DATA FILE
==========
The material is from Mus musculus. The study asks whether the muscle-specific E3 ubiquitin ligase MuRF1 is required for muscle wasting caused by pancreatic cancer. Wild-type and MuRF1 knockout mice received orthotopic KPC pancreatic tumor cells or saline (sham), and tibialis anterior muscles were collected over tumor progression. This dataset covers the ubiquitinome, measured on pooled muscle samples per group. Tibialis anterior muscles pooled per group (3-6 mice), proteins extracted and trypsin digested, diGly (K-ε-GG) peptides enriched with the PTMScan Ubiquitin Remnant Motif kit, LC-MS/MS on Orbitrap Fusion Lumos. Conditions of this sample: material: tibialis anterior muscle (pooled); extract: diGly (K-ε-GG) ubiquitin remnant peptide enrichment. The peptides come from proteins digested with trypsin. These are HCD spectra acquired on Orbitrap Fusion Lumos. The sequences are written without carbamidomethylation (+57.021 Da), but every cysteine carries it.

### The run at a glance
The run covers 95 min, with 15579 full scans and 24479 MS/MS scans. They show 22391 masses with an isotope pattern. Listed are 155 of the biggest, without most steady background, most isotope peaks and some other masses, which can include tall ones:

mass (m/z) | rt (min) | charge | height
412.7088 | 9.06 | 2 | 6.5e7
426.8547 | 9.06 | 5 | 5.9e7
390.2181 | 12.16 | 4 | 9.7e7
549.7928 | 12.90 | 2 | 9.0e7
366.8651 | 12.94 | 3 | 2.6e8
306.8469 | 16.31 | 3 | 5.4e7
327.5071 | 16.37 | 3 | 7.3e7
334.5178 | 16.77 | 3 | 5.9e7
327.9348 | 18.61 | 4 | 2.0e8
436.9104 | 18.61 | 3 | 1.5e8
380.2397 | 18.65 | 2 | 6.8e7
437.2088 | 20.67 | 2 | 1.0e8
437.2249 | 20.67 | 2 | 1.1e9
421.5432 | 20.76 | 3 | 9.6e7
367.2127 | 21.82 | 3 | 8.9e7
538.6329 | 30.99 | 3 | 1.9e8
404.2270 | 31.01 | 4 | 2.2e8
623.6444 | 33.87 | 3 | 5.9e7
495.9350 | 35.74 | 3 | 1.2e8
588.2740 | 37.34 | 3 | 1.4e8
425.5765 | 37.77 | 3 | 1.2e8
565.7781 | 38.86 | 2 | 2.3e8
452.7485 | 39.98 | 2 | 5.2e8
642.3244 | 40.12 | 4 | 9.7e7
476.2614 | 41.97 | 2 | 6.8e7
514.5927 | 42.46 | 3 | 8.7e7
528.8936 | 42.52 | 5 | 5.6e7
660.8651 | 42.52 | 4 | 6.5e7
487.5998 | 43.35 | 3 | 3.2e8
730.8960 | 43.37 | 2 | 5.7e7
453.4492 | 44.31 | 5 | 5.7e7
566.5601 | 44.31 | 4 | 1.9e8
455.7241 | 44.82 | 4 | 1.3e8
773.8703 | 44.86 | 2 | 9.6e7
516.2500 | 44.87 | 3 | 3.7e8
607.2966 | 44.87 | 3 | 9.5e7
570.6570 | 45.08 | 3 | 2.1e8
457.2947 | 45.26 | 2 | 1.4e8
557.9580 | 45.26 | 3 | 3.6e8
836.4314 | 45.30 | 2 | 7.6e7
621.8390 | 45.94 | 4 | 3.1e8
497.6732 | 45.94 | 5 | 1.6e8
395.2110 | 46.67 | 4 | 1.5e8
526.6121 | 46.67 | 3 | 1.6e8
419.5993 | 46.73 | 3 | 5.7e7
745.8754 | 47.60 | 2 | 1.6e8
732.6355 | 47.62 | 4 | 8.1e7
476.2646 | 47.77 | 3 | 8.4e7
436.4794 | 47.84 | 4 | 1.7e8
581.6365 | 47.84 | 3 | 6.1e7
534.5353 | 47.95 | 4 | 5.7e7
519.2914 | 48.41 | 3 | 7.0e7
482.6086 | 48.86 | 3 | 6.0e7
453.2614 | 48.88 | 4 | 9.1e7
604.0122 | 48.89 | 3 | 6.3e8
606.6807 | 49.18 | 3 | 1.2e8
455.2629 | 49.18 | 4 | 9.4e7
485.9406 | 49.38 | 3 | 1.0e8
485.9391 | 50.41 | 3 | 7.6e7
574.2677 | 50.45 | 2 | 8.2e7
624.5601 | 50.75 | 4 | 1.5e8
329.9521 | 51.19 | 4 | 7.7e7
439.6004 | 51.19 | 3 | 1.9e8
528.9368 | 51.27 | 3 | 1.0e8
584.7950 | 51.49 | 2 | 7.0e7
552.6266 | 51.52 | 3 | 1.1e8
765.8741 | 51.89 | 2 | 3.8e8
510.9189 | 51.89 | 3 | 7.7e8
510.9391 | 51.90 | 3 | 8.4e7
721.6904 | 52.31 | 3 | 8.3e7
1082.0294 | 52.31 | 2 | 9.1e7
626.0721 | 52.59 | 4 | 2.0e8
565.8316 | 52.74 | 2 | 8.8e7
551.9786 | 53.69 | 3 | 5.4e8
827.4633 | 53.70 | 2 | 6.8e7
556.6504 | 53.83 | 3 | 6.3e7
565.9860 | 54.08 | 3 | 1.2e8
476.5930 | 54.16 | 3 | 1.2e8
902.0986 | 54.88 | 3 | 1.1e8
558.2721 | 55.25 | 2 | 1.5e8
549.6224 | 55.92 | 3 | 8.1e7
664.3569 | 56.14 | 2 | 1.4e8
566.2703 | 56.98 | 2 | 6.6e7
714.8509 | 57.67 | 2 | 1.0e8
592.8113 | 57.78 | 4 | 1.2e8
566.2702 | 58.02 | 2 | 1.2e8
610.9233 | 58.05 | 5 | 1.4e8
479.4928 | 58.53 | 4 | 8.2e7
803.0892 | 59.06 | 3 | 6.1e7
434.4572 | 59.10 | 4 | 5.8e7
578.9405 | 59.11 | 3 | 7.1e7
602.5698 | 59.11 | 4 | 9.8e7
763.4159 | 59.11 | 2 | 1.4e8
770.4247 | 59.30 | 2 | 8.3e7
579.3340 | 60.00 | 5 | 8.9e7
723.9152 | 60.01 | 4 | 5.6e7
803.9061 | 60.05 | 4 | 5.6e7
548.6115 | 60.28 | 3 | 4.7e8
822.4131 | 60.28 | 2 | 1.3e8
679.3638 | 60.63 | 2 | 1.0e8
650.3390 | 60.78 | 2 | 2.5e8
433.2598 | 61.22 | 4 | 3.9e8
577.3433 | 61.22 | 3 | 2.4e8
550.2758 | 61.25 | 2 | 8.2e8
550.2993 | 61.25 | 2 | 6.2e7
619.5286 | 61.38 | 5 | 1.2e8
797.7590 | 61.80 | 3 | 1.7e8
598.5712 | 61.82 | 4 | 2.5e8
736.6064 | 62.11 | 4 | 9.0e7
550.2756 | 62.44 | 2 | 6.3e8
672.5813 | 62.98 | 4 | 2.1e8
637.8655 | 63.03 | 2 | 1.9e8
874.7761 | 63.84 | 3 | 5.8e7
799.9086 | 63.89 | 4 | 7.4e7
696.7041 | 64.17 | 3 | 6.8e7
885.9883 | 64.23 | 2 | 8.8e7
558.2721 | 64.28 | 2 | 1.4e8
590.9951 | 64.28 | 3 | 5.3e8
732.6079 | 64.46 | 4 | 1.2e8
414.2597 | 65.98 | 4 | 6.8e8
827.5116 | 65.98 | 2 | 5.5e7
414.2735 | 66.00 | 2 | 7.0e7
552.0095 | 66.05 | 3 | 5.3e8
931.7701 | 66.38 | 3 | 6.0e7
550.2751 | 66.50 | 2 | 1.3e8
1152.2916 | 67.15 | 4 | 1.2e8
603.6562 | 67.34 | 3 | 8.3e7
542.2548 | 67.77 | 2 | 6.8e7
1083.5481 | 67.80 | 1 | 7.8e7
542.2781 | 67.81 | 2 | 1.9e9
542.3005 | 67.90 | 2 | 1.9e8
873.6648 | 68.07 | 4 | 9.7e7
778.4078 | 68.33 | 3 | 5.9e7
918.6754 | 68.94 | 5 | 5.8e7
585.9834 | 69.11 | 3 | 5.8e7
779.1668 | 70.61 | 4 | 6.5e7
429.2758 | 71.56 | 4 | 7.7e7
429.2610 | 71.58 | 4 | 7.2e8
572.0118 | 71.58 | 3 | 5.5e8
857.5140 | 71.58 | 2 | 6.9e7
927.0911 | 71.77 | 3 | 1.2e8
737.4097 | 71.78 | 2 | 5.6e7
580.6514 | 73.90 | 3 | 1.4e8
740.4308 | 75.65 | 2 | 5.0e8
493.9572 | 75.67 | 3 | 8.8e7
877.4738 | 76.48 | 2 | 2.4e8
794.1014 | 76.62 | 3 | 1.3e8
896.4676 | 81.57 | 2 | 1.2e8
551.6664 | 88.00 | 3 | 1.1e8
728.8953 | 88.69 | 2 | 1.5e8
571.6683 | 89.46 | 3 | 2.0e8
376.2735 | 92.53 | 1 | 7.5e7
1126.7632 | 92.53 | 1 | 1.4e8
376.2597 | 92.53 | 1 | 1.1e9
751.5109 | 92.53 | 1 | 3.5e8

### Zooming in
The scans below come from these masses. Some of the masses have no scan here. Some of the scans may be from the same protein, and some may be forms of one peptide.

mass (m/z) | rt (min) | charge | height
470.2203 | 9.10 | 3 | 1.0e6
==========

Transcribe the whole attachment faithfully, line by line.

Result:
The material is from Mus musculus. The study asks whether the muscle-specific E3 ubiquitin ligase MuRF1 is required for muscle wasting caused by pancreatic cancer. Wild-type and MuRF1 knockout mice received orthotopic KPC pancreatic tumor cells or saline (sham), and tibialis anterior muscles were collected over tumor progression. This dataset covers the ubiquitinome, measured on pooled muscle samples per group. Tibialis anterior muscles pooled per group (3-6 mice), proteins extracted and trypsin digested, diGly (K-ε-GG) peptides enriched with the PTMScan Ubiquitin Remnant Motif kit, LC-MS/MS on Orbitrap Fusion Lumos. Conditions of this sample: material: tibialis anterior muscle (pooled); extract: diGly (K-ε-GG) ubiquitin remnant peptide enrichment. The peptides come from proteins digested with trypsin. These are HCD spectra acquired on Orbitrap Fusion Lumos. The sequences are written without carbamidomethylation (+57.021 Da), but every cysteine carries it.

### The run at a glance
The run covers 95 min, with 15579 full scans and 24479 MS/MS scans. They show 22391 masses with an isotope pattern. Listed are 155 of the biggest, without most steady background, most isotope peaks and some other masses, which can include tall ones:

mass (m/z) | rt (min) | charge | height
412.7088 | 9.06 | 2 | 6.5e7
426.8547 | 9.06 | 5 | 5.9e7
390.2181 | 12.16 | 4 | 9.7e7
549.7928 | 12.90 | 2 | 9.0e7
366.8651 | 12.94 | 3 | 2.6e8
306.8469 | 16.31 | 3 | 5.4e7
327.5071 | 16.37 | 3 | 7.3e7
334.5178 | 16.77 | 3 | 5.9e7
327.9348 | 18.61 | 4 | 2.0e8
436.9104 | 18.61 | 3 | 1.5e8
380.2397 | 18.65 | 2 | 6.8e7
437.2088 | 20.67 | 2 | 1.0e8
437.2249 | 20.67 | 2 | 1.1e9
421.5432 | 20.76 | 3 | 9.6e7
367.2127 | 21.82 | 3 | 8.9e7
538.6329 | 30.99 | 3 | 1.9e8
404.2270 | 31.01 | 4 | 2.2e8
623.6444 | 33.87 | 3 | 5.9e7
495.9350 | 35.74 | 3 | 1.2e8
588.2740 | 37.34 | 3 | 1.4e8
425.5765 | 37.77 | 3 | 1.2e8
565.7781 | 38.86 | 2 | 2.3e8
452.7485 | 39.98 | 2 | 5.2e8
642.3244 | 40.12 | 4 | 9.7e7
476.2614 | 41.97 | 2 | 6.8e7
514.5927 | 42.46 | 3 | 8.7e7
528.8936 | 42.52 | 5 | 5.6e7
660.8651 | 42.52 | 4 | 6.5e7
487.5998 | 43.35 | 3 | 3.2e8
730.8960 | 43.37 | 2 | 5.7e7
453.4492 | 44.31 | 5 | 5.7e7
566.5601 | 44.31 | 4 | 1.9e8
455.7241 | 44.82 | 4 | 1.3e8
773.8703 | 44.86 | 2 | 9.6e7
516.2500 | 44.87 | 3 | 3.7e8
607.2966 | 44.87 | 3 | 9.5e7
570.6570 | 45.08 | 3 | 2.1e8
457.2947 | 45.26 | 2 | 1.4e8
557.9580 | 45.26 | 3 | 3.6e8
836.4314 | 45.30 | 2 | 7.6e7
621.8390 | 45.94 | 4 | 3.1e8
497.6732 | 45.94 | 5 | 1.6e8
395.2110 | 46.67 | 4 | 1.5e8
526.6121 | 46.67 | 3 | 1.6e8
419.5993 | 46.73 | 3 | 5.7e7
745.8754 | 47.60 | 2 | 1.6e8
732.6355 | 47.62 | 4 | 8.1e7
476.2646 | 47.77 | 3 | 8.4e7
436.4794 | 47.84 | 4 | 1.7e8
581.6365 | 47.84 | 3 | 6.1e7
534.5353 | 47.95 | 4 | 5.7e7
519.2914 | 48.41 | 3 | 7.0e7
482.6086 | 48.86 | 3 | 6.0e7
453.2614 | 48.88 | 4 | 9.1e7
604.0122 | 48.89 | 3 | 6.3e8
606.6807 | 49.18 | 3 | 1.2e8
455.2629 | 49.18 | 4 | 9.4e7
485.9406 | 49.38 | 3 | 1.0e8
485.9391 | 50.41 | 3 | 7.6e7
574.2677 | 50.45 | 2 | 8.2e7
624.5601 | 50.75 | 4 | 1.5e8
329.9521 | 51.19 | 4 | 7.7e7
439.6004 | 51.19 | 3 | 1.9e8
528.9368 | 51.27 | 3 | 1.0e8
584.7950 | 51.49 | 2 | 7.0e7
552.6266 | 51.52 | 3 | 1.1e8
765.8741 | 51.89 | 2 | 3.8e8
510.9189 | 51.89 | 3 | 7.7e8
510.9391 | 51.90 | 3 | 8.4e7
721.6904 | 52.31 | 3 | 8.3e7
1082.0294 | 52.31 | 2 | 9.1e7
626.0721 | 52.59 | 4 | 2.0e8
565.8316 | 52.74 | 2 | 8.8e7
551.9786 | 53.69 | 3 | 5.4e8
827.4633 | 53.70 | 2 | 6.8e7
556.6504 | 53.83 | 3 | 6.3e7
565.9860 | 54.08 | 3 | 1.2e8
476.5930 | 54.16 | 3 | 1.2e8
902.0986 | 54.88 | 3 | 1.1e8
558.2721 | 55.25 | 2 | 1.5e8
549.6224 | 55.92 | 3 | 8.1e7
664.3569 | 56.14 | 2 | 1.4e8
566.2703 | 56.98 | 2 | 6.6e7
714.8509 | 57.67 | 2 | 1.0e8
592.8113 | 57.78 | 4 | 1.2e8
566.2702 | 58.02 | 2 | 1.2e8
610.9233 | 58.05 | 5 | 1.4e8
479.4928 | 58.53 | 4 | 8.2e7
803.0892 | 59.06 | 3 | 6.1e7
434.4572 | 59.10 | 4 | 5.8e7
578.9405 | 59.11 | 3 | 7.1e7
602.5698 | 59.11 | 4 | 9.8e7
763.4159 | 59.11 | 2 | 1.4e8
770.4247 | 59.30 | 2 | 8.3e7
579.3340 | 60.00 | 5 | 8.9e7
723.9152 | 60.01 | 4 | 5.6e7
803.9061 | 60.05 | 4 | 5.6e7
548.6115 | 60.28 | 3 | 4.7e8
822.4131 | 60.28 | 2 | 1.3e8
679.3638 | 60.63 | 2 | 1.0e8
650.3390 | 60.78 | 2 | 2.5e8
433.2598 | 61.22 | 4 | 3.9e8
577.3433 | 61.22 | 3 | 2.4e8
550.2758 | 61.25 | 2 | 8.2e8
550.2993 | 61.25 | 2 | 6.2e7
619.5286 | 61.38 | 5 | 1.2e8
797.7590 | 61.80 | 3 | 1.7e8
598.5712 | 61.82 | 4 | 2.5e8
736.6064 | 62.11 | 4 | 9.0e7
550.2756 | 62.44 | 2 | 6.3e8
672.5813 | 62.98 | 4 | 2.1e8
637.8655 | 63.03 | 2 | 1.9e8
874.7761 | 63.84 | 3 | 5.8e7
799.9086 | 63.89 | 4 | 7.4e7
696.7041 | 64.17 | 3 | 6.8e7
885.9883 | 64.23 | 2 | 8.8e7
558.2721 | 64.28 | 2 | 1.4e8
590.9951 | 64.28 | 3 | 5.3e8
732.6079 | 64.46 | 4 | 1.2e8
414.2597 | 65.98 | 4 | 6.8e8
827.5116 | 65.98 | 2 | 5.5e7
414.2735 | 66.00 | 2 | 7.0e7
552.0095 | 66.05 | 3 | 5.3e8
931.7701 | 66.38 | 3 | 6.0e7
550.2751 | 66.50 | 2 | 1.3e8
1152.2916 | 67.15 | 4 | 1.2e8
603.6562 | 67.34 | 3 | 8.3e7
542.2548 | 67.77 | 2 | 6.8e7
1083.5481 | 67.80 | 1 | 7.8e7
542.2781 | 67.81 | 2 | 1.9e9
542.3005 | 67.90 | 2 | 1.9e8
873.6648 | 68.07 | 4 | 9.7e7
778.4078 | 68.33 | 3 | 5.9e7
918.6754 | 68.94 | 5 | 5.8e7
585.9834 | 69.11 | 3 | 5.8e7
779.1668 | 70.61 | 4 | 6.5e7
429.2758 | 71.56 | 4 | 7.7e7
429.2610 | 71.58 | 4 | 7.2e8
572.0118 | 71.58 | 3 | 5.5e8
857.5140 | 71.58 | 2 | 6.9e7
927.0911 | 71.77 | 3 | 1.2e8
737.4097 | 71.78 | 2 | 5.6e7
580.6514 | 73.90 | 3 | 1.4e8
740.4308 | 75.65 | 2 | 5.0e8
493.9572 | 75.67 | 3 | 8.8e7
877.4738 | 76.48 | 2 | 2.4e8
794.1014 | 76.62 | 3 | 1.3e8
896.4676 | 81.57 | 2 | 1.2e8
551.6664 | 88.00 | 3 | 1.1e8
728.8953 | 88.69 | 2 | 1.5e8
571.6683 | 89.46 | 3 | 2.0e8
376.2735 | 92.53 | 1 | 7.5e7
1126.7632 | 92.53 | 1 | 1.4e8
376.2597 | 92.53 | 1 | 1.1e9
751.5109 | 92.53 | 1 | 3.5e8

### Zooming in
The scans below come from these masses. Some of the masses have no scan here. Some of the scans may be from the same protein, and some may be forms of one peptide.

mass (m/z) | rt (min) | charge | height
470.2203 | 9.10 | 3 | 1.0e6